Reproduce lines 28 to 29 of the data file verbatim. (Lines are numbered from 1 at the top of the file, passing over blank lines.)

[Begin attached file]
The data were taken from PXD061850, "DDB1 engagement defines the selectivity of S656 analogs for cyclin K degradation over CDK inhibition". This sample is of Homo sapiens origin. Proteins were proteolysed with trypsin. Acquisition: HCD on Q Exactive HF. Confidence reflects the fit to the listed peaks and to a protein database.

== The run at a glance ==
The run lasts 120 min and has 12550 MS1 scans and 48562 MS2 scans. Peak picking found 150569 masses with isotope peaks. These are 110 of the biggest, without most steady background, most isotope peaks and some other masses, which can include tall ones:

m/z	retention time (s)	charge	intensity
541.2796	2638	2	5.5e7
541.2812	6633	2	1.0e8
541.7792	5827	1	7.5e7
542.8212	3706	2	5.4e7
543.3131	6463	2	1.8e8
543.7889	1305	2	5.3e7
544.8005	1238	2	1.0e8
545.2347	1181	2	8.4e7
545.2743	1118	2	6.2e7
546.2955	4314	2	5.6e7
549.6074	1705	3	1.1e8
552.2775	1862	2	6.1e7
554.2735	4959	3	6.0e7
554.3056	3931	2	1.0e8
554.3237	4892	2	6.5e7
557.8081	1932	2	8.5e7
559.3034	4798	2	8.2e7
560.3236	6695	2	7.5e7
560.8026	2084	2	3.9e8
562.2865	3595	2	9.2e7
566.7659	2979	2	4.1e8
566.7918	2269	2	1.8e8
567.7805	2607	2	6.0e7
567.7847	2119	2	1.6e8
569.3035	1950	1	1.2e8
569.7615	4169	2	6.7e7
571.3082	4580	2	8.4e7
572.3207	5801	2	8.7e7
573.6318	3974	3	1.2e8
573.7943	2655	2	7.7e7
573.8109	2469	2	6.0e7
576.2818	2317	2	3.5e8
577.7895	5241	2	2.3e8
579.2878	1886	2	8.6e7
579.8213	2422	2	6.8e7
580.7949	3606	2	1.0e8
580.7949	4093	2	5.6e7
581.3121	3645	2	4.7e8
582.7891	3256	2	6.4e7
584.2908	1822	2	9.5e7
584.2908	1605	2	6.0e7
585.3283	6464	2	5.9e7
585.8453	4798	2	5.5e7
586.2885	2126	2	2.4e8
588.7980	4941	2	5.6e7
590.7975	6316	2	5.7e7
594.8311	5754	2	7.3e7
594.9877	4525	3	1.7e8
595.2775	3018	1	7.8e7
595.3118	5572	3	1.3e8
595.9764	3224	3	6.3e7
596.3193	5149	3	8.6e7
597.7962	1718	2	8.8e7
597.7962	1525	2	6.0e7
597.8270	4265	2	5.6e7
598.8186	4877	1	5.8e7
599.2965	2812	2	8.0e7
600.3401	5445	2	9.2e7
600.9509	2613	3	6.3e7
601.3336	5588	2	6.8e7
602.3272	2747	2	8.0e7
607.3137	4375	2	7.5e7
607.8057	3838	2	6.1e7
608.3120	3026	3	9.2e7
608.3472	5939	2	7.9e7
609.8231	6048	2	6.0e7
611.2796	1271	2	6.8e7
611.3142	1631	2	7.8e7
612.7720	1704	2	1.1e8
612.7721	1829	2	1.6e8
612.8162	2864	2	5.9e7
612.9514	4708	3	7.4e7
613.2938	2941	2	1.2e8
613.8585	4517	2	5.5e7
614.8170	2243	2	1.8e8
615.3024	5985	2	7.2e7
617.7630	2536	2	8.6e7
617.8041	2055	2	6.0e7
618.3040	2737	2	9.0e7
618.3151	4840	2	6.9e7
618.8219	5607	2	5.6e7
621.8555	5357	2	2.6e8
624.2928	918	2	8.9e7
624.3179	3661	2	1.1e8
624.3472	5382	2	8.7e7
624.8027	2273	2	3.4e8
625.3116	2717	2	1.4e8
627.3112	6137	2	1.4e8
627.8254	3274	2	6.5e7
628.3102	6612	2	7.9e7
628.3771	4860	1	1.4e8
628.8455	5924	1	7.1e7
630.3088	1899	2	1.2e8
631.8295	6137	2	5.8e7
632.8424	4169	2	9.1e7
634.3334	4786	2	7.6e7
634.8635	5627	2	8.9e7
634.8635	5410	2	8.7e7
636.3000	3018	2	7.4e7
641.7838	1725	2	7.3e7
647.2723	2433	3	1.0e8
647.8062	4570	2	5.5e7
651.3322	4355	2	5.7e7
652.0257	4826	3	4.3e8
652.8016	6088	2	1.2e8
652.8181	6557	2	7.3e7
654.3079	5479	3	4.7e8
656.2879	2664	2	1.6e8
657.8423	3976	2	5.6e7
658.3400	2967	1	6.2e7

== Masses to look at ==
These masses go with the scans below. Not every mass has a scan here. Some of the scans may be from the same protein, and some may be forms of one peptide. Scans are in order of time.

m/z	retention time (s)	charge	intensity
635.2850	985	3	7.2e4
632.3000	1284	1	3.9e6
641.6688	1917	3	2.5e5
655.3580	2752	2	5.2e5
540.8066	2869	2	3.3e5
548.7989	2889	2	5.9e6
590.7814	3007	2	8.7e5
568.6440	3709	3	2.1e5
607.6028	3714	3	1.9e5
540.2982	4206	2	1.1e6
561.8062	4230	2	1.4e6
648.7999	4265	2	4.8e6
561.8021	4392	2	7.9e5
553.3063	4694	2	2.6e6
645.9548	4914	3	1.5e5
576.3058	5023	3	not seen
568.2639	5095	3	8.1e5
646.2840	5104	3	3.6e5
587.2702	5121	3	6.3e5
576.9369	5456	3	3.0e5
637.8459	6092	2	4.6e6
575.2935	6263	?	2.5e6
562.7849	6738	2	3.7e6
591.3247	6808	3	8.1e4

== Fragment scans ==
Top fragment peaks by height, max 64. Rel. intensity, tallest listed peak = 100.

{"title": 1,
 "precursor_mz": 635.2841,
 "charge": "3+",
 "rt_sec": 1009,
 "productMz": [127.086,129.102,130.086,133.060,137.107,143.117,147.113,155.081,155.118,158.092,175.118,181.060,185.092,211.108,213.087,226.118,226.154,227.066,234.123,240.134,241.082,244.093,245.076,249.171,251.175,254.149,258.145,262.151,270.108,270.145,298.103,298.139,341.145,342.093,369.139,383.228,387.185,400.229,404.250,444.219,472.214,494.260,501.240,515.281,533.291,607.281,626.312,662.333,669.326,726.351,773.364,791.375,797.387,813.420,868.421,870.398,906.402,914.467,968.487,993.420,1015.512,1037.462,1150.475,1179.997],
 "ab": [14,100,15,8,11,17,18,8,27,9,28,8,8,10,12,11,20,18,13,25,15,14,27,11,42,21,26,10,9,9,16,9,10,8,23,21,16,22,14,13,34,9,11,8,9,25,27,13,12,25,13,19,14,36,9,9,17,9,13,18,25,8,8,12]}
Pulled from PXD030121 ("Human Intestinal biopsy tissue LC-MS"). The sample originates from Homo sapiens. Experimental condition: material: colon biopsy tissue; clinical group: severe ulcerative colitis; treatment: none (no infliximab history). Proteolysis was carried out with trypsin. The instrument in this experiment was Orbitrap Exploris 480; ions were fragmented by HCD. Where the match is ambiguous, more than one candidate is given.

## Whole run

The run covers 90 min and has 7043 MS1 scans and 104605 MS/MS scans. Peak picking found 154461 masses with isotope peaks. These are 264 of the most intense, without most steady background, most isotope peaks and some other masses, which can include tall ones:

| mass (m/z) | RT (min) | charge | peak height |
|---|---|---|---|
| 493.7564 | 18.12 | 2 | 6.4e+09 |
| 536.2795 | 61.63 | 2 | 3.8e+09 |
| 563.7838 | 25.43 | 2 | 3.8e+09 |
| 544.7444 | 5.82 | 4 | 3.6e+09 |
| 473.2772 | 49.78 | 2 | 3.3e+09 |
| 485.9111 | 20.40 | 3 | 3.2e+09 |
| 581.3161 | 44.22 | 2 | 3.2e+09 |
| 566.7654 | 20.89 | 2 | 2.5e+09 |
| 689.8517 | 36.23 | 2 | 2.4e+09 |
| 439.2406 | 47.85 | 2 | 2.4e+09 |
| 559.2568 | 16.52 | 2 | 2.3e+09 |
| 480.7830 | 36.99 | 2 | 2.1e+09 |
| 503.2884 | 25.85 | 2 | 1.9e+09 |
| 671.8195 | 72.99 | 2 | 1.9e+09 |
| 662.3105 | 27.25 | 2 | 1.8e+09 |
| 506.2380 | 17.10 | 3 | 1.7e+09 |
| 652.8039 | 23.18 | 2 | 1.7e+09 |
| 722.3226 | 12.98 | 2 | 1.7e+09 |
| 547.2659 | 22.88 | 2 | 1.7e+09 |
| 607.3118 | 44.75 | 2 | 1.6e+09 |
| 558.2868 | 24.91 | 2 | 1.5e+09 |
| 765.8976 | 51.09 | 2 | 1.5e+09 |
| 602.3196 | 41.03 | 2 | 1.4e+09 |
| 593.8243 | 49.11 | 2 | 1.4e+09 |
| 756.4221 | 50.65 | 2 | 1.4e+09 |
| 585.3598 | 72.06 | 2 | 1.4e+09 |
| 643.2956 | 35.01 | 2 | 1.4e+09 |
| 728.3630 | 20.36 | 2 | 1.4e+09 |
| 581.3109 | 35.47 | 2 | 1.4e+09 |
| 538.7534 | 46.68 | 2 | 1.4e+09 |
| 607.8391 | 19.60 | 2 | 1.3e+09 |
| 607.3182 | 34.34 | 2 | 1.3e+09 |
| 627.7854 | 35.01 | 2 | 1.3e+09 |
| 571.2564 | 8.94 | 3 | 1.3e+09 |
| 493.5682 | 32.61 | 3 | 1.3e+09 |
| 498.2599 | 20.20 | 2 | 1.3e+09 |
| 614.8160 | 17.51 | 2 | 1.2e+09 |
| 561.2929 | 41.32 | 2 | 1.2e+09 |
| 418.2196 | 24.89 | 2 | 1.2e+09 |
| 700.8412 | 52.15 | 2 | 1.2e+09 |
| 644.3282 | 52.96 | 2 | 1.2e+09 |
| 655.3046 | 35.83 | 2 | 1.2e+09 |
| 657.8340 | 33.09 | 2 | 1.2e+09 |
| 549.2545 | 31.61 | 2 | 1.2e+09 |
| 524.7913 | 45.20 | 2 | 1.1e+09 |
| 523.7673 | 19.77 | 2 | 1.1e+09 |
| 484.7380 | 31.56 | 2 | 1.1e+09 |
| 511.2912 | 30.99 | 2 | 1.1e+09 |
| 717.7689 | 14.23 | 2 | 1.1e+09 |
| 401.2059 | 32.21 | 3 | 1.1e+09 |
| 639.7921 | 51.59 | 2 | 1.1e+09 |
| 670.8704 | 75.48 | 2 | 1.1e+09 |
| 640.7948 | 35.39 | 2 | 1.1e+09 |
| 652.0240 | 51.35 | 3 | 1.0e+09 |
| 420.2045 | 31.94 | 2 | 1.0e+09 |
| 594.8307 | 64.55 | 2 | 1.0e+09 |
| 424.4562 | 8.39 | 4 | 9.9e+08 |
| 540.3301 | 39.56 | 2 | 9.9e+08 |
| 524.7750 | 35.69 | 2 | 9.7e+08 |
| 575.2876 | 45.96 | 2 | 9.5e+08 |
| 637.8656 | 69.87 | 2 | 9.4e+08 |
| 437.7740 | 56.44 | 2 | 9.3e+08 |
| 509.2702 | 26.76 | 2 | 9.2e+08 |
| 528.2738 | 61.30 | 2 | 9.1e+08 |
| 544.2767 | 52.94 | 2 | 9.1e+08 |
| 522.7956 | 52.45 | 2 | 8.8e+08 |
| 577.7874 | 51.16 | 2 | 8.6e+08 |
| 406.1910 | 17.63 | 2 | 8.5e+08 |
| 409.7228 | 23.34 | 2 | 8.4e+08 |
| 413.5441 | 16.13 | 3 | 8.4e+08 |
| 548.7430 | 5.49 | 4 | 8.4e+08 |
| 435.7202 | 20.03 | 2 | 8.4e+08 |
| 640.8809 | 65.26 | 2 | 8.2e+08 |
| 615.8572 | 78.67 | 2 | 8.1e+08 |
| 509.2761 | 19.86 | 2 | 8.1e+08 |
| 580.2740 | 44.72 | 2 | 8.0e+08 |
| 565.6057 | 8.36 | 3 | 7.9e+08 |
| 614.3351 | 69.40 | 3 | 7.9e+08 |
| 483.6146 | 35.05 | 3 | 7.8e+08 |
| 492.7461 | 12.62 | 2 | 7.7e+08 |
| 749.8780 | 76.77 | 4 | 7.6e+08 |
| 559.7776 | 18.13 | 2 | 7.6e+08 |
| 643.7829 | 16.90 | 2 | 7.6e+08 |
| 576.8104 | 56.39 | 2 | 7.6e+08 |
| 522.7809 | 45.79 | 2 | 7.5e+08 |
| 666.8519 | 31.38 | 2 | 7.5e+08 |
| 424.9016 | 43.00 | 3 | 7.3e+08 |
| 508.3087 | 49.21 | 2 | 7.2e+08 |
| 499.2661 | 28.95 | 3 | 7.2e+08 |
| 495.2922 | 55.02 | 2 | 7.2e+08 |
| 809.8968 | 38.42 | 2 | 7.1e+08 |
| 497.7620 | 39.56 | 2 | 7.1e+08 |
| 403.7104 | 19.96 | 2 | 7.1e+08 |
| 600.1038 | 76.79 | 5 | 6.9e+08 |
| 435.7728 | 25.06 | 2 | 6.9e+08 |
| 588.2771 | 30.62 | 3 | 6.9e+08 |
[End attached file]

567.7847	2119	2	1.6e8
569.3035	1950	1	1.2e8